of Stocksbridge WRY & ...?
1851 - 1929
Elizabeth was living at 7 Court, Chapel Street, Wicker, when she gave birth to her son Thomas Marsh Crossley in 1886. Because there was more than one Chapel Street in Sheffield, this lead to confusion and its name was changed to Chatham Street in the same year. Until the railway came and the passenger station was built, Chapel Street was a narrow thoroughfare with many shops and houses. The passenger station on the Manchester, Sheffield & Lincoln Railway was at the opposite corner at the bottom of Chapel Street before it was converted into the goods station on the opening of Victoria Station in 1851. The road that crossed it was called Cross Chapel Street, and was renamed Swinton Street.
Courts and yards were often confined, with little sunlight or air. Back-to-back was a common type of building. These houses were often dark, dirty, damp and overcrowded. Broken and dirty windows were stuffed with rags or pasted over with brown paper. The general appearance of dilapidation was made worse by apathy and carelessness. In the yards, one tap often supplied many houses, ashpits overflowed, and shared earth closets were inadequate and insanitary.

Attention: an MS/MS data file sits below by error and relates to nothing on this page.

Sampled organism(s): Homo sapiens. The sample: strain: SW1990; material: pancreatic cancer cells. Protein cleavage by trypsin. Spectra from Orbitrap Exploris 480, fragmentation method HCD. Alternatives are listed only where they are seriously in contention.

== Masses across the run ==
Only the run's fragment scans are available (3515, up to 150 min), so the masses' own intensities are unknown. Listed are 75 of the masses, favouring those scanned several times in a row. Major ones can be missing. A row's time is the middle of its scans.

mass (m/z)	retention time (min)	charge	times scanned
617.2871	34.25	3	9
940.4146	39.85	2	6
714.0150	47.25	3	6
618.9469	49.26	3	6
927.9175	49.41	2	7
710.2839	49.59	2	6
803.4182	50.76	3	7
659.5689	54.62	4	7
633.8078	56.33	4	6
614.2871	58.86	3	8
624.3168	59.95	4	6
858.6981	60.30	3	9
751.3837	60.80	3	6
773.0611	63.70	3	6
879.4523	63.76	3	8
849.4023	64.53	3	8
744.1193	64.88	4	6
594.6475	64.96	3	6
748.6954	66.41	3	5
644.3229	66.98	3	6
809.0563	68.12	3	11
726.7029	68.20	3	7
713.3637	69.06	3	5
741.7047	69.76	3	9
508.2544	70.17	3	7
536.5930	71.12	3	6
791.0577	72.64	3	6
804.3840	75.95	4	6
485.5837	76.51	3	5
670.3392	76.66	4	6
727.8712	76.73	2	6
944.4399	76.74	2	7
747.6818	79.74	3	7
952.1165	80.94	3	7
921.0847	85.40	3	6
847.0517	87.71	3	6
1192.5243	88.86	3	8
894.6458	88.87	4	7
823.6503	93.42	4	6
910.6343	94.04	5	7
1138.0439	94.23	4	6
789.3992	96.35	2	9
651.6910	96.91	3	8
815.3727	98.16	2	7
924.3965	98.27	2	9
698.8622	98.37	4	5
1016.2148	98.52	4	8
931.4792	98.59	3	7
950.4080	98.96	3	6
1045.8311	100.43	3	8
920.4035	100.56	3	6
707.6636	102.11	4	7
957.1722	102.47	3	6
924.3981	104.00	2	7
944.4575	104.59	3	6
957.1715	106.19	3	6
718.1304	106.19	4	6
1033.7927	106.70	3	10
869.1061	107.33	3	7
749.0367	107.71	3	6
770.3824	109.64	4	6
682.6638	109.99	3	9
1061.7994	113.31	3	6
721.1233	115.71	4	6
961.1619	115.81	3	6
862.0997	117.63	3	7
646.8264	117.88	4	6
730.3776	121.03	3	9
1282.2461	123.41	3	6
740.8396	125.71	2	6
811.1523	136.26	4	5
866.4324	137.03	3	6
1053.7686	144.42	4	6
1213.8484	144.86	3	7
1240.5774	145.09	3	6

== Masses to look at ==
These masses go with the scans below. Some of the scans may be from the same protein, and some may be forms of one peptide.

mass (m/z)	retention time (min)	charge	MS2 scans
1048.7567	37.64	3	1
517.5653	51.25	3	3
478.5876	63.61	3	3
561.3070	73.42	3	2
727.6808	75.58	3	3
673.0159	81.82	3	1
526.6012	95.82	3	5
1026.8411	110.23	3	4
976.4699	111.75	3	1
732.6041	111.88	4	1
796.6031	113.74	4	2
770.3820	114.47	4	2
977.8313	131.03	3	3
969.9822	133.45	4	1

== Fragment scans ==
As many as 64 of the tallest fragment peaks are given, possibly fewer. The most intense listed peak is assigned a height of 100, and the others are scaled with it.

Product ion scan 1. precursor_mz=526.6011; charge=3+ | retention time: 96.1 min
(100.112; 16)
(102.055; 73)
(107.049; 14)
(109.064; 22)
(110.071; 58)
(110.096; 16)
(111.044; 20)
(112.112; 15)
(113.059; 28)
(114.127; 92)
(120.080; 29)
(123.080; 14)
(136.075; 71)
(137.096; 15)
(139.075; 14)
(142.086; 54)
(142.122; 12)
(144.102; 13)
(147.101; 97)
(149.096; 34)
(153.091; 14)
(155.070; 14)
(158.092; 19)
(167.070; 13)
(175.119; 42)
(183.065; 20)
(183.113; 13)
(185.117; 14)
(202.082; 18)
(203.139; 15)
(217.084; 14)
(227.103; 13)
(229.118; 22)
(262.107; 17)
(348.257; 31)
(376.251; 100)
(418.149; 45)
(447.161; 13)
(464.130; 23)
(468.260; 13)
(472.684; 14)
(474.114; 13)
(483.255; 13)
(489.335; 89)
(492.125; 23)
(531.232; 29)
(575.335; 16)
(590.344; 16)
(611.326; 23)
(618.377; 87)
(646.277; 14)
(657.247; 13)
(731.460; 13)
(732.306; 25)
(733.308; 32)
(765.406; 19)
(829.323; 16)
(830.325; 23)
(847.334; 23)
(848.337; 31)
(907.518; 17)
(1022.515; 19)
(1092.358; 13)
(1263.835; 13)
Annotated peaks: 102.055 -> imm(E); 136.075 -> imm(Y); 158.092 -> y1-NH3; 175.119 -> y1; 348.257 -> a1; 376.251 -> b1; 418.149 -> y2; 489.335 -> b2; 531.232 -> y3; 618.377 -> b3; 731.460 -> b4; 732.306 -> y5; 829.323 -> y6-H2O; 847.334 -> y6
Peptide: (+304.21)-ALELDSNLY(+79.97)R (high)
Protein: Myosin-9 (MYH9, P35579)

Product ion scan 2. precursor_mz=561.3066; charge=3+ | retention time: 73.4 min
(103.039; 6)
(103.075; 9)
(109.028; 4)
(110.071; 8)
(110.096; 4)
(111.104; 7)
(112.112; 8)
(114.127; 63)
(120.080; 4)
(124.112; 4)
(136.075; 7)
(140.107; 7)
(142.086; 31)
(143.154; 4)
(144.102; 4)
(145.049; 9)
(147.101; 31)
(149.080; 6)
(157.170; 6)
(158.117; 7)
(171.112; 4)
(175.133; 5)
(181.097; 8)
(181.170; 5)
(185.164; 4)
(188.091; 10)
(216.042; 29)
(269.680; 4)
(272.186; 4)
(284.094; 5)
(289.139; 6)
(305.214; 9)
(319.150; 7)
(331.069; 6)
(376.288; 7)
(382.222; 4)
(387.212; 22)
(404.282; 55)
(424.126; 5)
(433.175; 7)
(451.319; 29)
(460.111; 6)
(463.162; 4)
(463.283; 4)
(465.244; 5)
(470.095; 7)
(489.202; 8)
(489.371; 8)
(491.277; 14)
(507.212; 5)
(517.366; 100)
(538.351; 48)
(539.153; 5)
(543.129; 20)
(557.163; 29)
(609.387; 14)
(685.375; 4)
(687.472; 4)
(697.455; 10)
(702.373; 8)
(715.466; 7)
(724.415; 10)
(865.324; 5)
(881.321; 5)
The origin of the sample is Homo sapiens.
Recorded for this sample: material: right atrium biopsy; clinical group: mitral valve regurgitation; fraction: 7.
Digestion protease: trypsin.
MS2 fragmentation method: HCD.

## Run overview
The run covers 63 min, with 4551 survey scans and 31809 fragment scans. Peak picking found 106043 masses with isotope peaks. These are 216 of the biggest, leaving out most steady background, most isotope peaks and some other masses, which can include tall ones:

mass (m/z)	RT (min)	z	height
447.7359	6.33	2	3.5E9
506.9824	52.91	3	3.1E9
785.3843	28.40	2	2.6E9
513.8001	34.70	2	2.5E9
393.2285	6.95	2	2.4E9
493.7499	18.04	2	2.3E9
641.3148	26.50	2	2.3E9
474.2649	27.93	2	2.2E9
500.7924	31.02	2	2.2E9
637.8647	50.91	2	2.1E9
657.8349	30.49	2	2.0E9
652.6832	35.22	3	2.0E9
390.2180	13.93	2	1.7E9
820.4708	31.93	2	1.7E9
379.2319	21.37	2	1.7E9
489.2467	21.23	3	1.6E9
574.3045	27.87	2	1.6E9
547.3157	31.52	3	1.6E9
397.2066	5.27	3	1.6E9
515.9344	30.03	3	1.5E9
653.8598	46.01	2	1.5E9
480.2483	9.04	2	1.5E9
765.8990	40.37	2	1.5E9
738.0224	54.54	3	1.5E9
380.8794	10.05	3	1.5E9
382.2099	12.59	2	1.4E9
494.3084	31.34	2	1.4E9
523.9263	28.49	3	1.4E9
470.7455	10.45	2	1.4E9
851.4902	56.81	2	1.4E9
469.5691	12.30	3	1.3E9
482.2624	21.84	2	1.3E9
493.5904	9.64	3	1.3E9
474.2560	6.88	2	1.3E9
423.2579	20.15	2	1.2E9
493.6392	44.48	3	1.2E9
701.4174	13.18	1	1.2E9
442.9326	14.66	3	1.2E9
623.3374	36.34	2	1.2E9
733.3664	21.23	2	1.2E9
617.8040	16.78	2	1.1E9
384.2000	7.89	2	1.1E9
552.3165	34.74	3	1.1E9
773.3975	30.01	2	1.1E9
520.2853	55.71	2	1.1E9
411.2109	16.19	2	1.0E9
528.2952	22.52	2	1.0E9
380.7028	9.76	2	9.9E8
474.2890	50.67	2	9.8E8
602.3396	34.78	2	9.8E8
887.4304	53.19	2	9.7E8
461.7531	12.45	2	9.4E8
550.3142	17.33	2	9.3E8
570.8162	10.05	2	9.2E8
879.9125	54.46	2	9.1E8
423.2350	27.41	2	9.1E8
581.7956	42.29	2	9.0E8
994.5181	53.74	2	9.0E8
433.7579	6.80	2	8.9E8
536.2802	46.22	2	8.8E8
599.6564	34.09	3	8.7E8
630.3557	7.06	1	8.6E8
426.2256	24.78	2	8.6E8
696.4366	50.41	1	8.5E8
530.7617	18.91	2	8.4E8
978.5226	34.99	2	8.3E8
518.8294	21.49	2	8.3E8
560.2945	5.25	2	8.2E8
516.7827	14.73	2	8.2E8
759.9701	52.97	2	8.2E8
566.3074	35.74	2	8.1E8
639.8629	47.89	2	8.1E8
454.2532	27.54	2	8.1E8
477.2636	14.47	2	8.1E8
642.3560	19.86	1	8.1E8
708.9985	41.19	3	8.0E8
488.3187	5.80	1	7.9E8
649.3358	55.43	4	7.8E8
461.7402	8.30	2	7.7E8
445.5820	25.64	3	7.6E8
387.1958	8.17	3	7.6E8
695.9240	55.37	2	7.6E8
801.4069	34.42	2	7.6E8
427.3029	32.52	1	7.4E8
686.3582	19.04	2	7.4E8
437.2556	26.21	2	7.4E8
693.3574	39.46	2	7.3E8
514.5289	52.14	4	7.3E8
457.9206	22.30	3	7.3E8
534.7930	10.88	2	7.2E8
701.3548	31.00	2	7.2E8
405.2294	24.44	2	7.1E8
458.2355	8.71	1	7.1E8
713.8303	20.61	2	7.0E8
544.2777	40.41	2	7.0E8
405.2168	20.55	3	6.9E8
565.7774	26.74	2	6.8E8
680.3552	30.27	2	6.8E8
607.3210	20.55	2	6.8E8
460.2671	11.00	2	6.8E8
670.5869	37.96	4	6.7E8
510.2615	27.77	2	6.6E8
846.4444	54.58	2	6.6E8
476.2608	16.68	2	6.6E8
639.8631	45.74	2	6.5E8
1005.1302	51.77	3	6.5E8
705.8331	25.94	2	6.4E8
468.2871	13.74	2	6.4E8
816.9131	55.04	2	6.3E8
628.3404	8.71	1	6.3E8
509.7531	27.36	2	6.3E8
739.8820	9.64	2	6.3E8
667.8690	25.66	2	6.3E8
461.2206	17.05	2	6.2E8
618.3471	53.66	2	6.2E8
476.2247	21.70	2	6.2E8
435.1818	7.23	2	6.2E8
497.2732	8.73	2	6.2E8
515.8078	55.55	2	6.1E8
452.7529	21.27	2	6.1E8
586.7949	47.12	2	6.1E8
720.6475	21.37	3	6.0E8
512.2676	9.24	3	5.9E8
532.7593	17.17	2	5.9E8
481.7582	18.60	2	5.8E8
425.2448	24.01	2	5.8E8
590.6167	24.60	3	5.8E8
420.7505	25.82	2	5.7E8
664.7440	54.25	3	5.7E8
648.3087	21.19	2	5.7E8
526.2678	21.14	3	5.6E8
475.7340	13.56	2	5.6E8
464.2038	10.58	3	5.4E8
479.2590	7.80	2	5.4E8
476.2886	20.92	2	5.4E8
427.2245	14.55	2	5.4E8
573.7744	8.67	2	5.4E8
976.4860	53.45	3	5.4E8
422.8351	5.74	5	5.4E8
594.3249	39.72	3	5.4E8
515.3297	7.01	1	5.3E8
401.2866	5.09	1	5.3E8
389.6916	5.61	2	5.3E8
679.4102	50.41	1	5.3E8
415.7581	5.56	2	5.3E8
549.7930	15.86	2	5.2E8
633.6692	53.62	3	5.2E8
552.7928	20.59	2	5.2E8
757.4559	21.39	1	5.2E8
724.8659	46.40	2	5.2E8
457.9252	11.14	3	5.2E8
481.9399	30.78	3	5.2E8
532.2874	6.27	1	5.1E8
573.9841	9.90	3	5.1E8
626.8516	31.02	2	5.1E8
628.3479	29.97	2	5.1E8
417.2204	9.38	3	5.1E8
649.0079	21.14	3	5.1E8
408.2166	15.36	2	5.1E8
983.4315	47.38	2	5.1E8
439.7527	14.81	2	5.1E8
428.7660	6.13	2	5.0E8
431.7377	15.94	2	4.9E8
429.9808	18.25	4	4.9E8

There were many anomalies in the numbering of houses in courts. The old courts behind the main streets would be numbered 1,3,5 etc. on one side of the street and 2,4,6 etc. on the other side.
At the corner of Chapel Street and Rock Street was the Bridgehouses Chapel, erected in 1795. At the bottom of Chapel Street there were several shops and public houses. One, the Union Inn, had a sign of clasped hands and was nicknamed the ‘Shake Hands’.
It was here, too, that Sheffield’s early efforts to install cleanliness into Sheffield folk was furthered. The first public swimming and slipper baths in Sheffield were opened at the corner of Corporation Street and Mowbray Street.
Click on a photo to enlarge it and see information ; pictures of Chapel Street (Chatham Street) etc. are from Picture Sheffield